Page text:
The famously neurotic Wolfson, who declined to comment for this story, is now described as unusually well-adjusted. He has traded his sweater vests for sharp suits and needles reporters about their shaggy hair. The 46-year-old lives in his beloved New York, finally residing full time in the same city as his wife, Terri McCullough, the former chief of staff to Nancy Pelosi, and their young children. As deputy mayor he has a broad portfolio, defending right-leaning stop-and-frisk police policies and denouncing Occupy Wall Street; he also spends many Fridays in the White House strategizing with other gun-control advocates. The slimmed-down face of bike lanes, Wolfson is such a regular at Manhattan’s Nobu that Drew Nieporent, the owner of the pricey Japanese restaurant, credits him with “sending my kids through college.”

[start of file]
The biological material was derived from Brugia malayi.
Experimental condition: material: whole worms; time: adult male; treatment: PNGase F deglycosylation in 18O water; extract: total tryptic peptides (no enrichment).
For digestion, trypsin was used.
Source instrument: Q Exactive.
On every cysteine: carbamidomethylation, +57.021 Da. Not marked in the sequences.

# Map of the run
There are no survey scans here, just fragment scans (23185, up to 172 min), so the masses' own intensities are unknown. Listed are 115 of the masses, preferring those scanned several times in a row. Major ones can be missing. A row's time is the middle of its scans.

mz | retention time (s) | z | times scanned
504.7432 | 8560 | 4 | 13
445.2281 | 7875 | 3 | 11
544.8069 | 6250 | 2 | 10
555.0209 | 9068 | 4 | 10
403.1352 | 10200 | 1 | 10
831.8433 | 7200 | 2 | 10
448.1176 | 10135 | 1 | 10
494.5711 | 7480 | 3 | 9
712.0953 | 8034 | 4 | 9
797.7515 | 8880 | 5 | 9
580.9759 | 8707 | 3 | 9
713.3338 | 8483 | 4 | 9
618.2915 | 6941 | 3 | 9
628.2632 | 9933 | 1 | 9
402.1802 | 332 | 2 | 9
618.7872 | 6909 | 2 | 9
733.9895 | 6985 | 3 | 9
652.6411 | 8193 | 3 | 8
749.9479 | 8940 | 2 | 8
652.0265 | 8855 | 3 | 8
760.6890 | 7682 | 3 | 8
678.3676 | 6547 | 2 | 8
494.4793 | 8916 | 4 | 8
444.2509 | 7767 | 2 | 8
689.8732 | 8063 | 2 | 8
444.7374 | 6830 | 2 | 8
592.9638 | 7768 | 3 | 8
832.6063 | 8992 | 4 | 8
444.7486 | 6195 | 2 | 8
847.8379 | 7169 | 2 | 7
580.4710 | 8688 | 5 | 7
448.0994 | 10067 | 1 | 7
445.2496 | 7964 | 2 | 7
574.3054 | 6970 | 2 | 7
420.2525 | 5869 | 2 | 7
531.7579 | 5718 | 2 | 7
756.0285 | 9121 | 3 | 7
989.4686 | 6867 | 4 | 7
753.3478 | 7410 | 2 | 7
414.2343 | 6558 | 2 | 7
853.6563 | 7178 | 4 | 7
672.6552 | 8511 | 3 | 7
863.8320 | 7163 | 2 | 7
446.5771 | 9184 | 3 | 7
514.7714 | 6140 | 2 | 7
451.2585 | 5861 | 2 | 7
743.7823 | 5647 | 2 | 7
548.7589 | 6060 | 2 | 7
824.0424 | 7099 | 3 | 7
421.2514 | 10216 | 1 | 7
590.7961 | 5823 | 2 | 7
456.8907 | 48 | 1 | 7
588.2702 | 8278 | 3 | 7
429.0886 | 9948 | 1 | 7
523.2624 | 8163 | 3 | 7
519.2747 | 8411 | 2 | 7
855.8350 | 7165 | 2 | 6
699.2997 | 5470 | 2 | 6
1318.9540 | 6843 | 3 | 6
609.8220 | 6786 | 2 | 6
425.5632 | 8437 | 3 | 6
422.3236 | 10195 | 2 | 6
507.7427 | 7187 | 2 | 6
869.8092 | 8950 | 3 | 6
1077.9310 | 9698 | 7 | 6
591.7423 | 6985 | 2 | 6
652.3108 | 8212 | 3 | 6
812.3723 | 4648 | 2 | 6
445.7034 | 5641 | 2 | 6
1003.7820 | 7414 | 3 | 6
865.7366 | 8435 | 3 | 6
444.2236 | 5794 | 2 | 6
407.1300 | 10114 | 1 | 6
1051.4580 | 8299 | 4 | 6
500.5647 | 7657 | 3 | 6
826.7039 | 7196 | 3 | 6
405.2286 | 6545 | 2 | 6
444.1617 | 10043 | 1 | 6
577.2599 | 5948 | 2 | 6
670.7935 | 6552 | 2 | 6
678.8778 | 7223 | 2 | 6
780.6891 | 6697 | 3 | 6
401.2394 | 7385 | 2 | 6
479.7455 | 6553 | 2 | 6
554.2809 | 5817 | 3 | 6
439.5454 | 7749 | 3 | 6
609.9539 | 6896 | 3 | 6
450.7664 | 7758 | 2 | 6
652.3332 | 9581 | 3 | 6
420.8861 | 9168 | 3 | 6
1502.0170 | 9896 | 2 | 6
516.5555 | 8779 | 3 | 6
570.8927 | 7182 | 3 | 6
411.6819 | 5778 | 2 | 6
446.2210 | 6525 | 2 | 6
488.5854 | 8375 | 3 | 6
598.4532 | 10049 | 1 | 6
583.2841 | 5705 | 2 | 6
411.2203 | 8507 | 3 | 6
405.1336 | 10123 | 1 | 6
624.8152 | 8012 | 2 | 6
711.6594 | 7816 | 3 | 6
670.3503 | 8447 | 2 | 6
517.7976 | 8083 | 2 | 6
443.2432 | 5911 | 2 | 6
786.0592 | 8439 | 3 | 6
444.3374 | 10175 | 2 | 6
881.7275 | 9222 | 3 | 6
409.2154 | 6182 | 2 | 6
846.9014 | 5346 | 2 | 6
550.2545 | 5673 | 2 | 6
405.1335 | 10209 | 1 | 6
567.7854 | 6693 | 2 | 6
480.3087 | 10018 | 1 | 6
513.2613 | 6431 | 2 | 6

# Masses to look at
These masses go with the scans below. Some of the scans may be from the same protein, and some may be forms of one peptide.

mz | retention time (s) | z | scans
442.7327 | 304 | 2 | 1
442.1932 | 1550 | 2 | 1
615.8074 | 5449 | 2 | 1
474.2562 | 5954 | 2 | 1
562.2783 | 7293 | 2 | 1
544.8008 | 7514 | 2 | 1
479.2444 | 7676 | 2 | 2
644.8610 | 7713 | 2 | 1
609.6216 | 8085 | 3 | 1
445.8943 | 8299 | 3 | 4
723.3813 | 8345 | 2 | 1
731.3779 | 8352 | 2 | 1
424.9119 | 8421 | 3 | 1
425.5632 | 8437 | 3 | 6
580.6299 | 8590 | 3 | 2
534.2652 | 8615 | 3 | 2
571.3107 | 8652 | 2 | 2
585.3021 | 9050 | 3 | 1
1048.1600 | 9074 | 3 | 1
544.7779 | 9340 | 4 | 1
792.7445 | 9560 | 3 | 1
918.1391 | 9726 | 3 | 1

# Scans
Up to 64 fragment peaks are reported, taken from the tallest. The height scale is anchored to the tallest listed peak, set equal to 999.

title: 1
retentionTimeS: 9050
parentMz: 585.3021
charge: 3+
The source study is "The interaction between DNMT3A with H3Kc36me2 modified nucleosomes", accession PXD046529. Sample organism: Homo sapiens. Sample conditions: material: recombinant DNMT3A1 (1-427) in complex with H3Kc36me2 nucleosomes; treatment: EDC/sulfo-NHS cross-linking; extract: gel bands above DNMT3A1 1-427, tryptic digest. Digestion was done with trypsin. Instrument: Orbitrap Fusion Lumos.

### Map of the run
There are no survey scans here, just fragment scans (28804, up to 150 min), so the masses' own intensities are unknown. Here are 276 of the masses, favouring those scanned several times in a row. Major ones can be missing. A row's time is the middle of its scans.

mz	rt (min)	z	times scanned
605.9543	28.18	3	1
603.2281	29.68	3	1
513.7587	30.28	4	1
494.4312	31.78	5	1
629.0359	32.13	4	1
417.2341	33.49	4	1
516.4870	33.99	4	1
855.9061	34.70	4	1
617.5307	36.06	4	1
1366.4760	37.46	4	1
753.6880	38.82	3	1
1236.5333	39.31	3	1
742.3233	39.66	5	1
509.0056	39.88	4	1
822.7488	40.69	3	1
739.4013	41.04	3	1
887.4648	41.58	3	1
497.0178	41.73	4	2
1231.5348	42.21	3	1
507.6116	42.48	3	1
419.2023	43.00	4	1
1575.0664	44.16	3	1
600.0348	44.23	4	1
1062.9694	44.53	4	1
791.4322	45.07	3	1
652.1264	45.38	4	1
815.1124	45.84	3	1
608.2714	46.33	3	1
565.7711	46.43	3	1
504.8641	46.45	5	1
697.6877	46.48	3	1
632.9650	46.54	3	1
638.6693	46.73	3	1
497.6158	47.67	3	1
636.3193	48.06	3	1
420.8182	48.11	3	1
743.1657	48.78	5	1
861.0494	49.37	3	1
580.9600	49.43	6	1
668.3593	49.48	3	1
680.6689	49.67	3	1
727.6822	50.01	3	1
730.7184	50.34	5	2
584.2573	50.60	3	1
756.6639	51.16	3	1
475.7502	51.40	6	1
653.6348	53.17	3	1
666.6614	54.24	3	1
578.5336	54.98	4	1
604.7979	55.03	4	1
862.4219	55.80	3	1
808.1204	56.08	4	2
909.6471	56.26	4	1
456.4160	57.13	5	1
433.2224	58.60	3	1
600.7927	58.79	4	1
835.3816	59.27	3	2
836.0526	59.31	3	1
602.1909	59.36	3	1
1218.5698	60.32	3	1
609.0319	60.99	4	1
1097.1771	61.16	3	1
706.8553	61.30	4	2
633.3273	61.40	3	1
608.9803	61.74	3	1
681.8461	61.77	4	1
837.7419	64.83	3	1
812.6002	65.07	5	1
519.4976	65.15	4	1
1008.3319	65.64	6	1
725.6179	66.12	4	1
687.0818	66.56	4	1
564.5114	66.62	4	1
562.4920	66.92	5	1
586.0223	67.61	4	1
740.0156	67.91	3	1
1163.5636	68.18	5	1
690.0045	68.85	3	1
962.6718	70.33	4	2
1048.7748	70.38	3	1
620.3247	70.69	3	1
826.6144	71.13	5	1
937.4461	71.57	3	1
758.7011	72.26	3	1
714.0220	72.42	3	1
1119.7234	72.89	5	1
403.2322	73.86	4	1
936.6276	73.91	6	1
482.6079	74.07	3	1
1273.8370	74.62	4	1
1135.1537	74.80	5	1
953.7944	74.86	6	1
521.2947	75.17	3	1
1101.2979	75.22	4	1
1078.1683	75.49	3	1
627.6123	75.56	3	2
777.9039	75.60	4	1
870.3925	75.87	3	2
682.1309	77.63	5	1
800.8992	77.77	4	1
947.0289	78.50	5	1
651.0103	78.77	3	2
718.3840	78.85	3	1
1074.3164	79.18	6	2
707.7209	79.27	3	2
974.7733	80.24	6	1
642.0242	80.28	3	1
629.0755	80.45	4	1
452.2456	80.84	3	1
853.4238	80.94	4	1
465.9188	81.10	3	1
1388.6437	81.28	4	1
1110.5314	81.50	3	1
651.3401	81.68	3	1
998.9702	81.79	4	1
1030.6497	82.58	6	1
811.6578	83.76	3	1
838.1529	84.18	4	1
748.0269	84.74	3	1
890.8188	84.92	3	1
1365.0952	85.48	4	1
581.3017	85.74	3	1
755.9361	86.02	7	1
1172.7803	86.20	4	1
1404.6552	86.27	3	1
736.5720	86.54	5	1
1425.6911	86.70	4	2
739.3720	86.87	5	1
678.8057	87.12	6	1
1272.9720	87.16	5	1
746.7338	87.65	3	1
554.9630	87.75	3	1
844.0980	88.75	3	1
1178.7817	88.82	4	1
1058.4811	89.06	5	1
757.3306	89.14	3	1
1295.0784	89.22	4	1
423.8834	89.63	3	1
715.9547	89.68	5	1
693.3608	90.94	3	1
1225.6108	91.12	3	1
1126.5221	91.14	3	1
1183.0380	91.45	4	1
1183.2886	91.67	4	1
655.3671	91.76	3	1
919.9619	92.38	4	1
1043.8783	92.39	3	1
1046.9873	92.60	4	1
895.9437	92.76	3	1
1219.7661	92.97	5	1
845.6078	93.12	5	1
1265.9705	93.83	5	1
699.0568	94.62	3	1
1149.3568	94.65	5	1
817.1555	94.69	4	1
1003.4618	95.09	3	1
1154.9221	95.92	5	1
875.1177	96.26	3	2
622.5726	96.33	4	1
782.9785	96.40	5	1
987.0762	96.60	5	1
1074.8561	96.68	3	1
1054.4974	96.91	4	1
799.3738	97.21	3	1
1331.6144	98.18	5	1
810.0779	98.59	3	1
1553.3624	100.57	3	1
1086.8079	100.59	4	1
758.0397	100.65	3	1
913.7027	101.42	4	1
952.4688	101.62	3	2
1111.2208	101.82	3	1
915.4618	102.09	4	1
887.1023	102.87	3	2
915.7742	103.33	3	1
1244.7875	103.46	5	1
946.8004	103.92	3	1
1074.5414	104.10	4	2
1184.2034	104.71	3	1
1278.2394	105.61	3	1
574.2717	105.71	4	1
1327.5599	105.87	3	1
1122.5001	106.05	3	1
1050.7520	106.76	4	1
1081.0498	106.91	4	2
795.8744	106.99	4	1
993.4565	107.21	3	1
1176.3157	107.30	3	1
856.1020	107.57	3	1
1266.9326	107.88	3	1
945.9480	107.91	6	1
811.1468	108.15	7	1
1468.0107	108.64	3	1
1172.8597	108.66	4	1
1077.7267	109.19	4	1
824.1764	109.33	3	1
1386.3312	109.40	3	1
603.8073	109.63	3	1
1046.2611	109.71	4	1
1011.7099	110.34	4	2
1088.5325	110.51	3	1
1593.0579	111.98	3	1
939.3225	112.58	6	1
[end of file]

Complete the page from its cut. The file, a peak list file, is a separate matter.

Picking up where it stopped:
For Wolfson’s birthday last Tuesday, Bloomberg co-workers celebrated by giving him helium balloons featuring Muppet characters — a Wolfson calling card since, as a young congressional aide, he helped devise the Bert-and-Ernie campaign to defeat Republican efforts to end federal subsidies for public broadcasting. But he has expressed little desire to return to the partisan battles of Washington or, for that matter, another campaign for the party’s presumptive standard-bearer, Clinton.